Gable and Harlow in Hold Your ManThe team of Gable and Harlow sent off sparks in the early days especially in films like "Red Dust" when the two didn't see quite eye to eye. In the fifties Doris Day and Rock Hudson flirted with each other through three films using the stand-off approach to sex until the end. Liz Taylor and Richard Burton battled throughout "Who's Afraid of Virginia Woolf" and "The Taming of the Shrew" two successful films amongst their nearly dozen disasters. Gregory Peck and Jennifer Jones had their only truly sexual parts in "Duel in the Sun" and Barbara Stanwyck and Fred MacMurray destroyed each other in "Double Indemnity."

Bogie and Baby Bacall were always somewhat antagonistic of each other in their screen outings. They played it 'cool' at a distance. Bergman and Cary Grant distrusted one another in "Notorious," and Bergman won one of her Oscars when leading man Charles Boyer psychologically tortured her in "Gaslight."

On the lighter side, Betty Grable always had misgivings with her leading man toward the middle of her movies as did Alice Faye, but somehow they would resolve the differences by the end of the movie. Fred and Ginger fought throughout most of their dancing films.

Grace Kelly was at odds with both leading men, Crosby and Holden, in "The Country Girl" and won an Oscar for her efforts. And who will ever forget James Cagney letting Mae Clark have it with the grapefruit in "Public Enemy?"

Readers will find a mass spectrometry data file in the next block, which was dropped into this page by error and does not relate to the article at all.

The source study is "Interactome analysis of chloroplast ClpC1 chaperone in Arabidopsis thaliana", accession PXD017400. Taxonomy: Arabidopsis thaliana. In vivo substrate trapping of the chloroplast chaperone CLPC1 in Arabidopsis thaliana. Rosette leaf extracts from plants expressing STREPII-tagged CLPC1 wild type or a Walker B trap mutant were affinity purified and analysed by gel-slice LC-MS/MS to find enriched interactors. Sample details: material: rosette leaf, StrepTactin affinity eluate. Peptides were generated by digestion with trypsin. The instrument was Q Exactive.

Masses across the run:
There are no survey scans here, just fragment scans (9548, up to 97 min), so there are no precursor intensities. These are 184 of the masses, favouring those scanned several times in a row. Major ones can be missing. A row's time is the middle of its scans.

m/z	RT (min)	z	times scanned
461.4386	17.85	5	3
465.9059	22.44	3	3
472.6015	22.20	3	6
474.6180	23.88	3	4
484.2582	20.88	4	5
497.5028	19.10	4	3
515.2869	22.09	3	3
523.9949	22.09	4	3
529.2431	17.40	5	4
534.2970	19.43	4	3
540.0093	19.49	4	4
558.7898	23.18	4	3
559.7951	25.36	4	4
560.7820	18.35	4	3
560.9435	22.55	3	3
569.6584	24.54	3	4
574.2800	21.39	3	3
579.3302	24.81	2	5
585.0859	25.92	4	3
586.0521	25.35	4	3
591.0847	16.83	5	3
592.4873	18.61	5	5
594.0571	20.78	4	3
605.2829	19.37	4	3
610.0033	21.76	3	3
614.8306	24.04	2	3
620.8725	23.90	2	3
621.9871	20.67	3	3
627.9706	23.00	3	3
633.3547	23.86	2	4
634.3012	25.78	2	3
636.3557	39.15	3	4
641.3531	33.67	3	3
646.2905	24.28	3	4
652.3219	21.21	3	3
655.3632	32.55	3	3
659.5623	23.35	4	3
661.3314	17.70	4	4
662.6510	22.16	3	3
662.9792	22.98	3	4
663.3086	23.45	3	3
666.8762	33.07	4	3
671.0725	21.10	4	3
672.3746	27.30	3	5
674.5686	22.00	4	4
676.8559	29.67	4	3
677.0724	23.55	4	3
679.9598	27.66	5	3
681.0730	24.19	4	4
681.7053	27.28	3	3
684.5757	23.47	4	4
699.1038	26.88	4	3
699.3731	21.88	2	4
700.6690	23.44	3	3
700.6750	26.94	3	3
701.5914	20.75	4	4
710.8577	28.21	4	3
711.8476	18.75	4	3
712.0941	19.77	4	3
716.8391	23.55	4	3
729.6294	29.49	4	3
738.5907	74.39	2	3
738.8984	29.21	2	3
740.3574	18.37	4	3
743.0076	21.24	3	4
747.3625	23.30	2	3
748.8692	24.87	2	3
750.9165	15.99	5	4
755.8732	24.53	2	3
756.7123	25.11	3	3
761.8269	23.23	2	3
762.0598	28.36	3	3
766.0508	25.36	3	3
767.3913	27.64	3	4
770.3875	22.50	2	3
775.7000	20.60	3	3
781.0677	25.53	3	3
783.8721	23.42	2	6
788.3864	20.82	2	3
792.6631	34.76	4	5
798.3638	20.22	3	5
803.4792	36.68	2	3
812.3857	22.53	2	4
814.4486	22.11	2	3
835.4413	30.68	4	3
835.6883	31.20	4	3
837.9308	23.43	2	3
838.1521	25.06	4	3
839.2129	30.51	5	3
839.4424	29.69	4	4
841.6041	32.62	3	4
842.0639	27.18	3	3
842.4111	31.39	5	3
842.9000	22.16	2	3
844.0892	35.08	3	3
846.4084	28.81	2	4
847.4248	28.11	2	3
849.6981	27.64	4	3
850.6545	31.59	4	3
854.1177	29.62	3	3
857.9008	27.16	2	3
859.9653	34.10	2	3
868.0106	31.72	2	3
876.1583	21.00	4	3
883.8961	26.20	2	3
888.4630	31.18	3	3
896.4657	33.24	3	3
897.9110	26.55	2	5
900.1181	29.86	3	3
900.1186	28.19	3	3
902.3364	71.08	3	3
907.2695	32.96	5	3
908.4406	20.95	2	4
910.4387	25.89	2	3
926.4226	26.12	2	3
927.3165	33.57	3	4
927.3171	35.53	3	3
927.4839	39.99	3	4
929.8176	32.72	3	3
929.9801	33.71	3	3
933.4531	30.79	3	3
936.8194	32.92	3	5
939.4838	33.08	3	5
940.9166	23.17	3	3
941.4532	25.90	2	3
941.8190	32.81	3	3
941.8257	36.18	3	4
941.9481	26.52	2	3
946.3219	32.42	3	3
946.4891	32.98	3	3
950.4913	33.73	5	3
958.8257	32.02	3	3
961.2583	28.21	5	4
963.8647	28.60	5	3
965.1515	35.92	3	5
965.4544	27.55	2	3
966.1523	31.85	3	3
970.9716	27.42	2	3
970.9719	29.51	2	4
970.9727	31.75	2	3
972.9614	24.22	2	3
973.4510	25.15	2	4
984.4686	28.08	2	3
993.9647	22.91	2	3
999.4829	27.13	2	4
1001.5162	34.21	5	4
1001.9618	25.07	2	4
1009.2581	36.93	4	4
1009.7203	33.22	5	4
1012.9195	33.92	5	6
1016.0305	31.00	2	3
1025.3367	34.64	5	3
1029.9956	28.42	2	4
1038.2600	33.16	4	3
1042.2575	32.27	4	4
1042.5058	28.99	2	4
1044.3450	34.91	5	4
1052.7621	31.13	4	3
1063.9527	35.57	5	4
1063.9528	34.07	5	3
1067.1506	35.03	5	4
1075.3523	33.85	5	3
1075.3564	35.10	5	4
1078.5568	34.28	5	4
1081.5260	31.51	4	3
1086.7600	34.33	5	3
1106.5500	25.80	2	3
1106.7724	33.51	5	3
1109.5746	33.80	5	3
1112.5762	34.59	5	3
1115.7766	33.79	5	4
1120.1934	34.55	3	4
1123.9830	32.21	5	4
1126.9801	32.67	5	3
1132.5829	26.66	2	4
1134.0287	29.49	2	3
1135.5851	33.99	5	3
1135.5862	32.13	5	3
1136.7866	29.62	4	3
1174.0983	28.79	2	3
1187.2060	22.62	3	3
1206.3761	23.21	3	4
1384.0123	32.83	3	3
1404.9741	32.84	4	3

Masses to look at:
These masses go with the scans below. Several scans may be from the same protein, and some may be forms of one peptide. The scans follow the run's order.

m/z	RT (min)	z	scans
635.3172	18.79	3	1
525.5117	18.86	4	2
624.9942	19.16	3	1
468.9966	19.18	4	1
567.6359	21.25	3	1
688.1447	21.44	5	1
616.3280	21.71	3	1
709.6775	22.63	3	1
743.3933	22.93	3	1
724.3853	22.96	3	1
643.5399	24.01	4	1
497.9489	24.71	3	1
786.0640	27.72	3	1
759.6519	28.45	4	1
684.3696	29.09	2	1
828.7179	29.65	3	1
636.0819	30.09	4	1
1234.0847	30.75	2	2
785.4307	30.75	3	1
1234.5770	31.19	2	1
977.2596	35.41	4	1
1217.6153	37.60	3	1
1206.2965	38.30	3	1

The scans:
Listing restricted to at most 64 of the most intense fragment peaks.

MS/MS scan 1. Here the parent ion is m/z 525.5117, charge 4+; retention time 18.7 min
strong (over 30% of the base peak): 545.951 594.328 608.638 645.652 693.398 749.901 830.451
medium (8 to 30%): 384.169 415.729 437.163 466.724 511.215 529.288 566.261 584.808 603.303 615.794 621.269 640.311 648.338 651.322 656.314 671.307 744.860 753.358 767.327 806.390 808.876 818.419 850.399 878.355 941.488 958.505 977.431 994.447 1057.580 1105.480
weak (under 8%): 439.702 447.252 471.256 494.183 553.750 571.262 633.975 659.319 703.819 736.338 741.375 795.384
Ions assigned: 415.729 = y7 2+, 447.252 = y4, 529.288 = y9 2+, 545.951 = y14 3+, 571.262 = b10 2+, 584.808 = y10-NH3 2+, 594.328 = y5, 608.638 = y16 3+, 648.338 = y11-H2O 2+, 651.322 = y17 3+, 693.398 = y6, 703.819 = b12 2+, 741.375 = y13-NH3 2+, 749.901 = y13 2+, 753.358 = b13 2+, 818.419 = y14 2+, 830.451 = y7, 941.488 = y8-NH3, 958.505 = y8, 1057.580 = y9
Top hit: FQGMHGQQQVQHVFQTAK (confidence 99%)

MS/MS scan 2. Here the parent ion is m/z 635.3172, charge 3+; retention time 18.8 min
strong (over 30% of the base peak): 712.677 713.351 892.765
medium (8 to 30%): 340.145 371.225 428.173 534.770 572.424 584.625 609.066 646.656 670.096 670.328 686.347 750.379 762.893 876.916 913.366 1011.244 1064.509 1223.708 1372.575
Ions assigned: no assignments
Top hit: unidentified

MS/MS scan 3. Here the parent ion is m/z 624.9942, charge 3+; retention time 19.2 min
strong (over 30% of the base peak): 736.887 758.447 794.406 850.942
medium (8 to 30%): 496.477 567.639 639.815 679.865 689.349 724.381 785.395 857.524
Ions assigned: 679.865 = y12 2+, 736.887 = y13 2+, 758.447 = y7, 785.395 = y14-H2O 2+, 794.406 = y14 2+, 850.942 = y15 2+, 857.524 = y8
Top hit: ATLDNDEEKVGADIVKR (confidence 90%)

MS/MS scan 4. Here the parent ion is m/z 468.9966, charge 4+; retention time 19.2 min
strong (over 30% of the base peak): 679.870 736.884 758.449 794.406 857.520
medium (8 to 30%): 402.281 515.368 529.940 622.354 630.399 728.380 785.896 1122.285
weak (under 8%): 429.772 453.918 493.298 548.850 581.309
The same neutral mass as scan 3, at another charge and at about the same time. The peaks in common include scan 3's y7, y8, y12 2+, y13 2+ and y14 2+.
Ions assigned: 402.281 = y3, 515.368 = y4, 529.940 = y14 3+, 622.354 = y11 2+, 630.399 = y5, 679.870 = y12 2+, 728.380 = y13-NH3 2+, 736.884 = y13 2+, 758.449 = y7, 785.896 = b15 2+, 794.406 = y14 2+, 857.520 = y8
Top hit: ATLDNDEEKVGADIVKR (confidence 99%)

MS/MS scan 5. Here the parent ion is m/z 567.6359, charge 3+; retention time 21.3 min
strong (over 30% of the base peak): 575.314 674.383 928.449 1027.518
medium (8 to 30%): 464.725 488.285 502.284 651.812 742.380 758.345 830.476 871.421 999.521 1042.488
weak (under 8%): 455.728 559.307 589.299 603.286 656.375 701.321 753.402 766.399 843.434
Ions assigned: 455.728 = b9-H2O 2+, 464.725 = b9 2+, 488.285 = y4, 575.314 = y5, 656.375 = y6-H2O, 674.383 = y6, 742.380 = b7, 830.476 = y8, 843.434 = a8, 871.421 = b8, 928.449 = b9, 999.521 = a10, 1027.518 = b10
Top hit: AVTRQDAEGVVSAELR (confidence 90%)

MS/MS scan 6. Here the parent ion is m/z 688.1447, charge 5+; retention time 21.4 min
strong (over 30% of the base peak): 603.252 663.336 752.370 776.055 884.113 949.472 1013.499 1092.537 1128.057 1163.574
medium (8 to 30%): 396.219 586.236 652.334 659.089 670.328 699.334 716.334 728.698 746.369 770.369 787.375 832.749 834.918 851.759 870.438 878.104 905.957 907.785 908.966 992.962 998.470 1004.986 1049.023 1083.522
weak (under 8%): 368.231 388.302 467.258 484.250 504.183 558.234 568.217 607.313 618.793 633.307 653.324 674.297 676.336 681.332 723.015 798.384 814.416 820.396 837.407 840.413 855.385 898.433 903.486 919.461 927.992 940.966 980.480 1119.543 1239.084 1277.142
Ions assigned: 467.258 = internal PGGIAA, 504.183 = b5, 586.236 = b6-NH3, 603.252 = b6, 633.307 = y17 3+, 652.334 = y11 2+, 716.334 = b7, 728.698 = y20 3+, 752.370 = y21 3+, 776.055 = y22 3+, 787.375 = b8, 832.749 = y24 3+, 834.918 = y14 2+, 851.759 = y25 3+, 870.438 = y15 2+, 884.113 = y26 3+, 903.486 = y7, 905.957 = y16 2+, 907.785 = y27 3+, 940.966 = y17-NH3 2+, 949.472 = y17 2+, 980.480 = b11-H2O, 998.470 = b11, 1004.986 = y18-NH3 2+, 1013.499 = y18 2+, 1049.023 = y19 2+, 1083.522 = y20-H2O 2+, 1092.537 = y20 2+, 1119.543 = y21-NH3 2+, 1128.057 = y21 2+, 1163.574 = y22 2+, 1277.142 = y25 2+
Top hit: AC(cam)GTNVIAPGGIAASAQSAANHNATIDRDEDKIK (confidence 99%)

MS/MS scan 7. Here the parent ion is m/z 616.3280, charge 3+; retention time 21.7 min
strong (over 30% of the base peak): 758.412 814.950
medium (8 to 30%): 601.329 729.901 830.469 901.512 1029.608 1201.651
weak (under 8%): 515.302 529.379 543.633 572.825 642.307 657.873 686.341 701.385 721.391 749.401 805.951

Bruce Willis & Cybill Shepherd, the sexual hostility and attraction on MoonlightingThere's something sexy about couples who don't get along in the living room. It conjures up thoughts about what might happen when they get to the bedroom.

"Moonlighting' is one of today's most successful TV shows and Cybill Sheppard (sic) and Bruce Willis seem far sexier when they're arguing then when they're in bed. The audience knows that there's something between them, but no one can foretell if that 'something' will ever work out. The chemistry becomes mystery and when they're on screen bickering it's sexually electrifying and brings back the good old days in movies when the leading lady and the man spent 85 minutes of screen time bickering and the last five minutes in utter ecstasy.

Sheppard (sic) has come a long way since "The Last Picture Show" and has proved once and for all that dumb blondes can smarten up, but only after they've been kicked around some by the leading men in their lives. She's been able to outlive her relationship with Peter Bogdonovich (sic) to the extent that at this writing, they're even talking a sequel to "The Last Picture Show" with Bogdonovich (sic) directing his ex-lover Sheppard (sic).

Movie moguls are dying to get Sheppard (sic) in a romantic comedy drama a la the old days of Carole Lombard. There's just a bit lacking in screen chemistry with the other top blondes Meryl Streep, Glenn Close and Kathleen Turner. With the right part and the right leading man (Dream casting: Mel Gibson) Cybill could bring back old time glamour to the screen. Sexual Hostility would never look better!

By Johnny Jason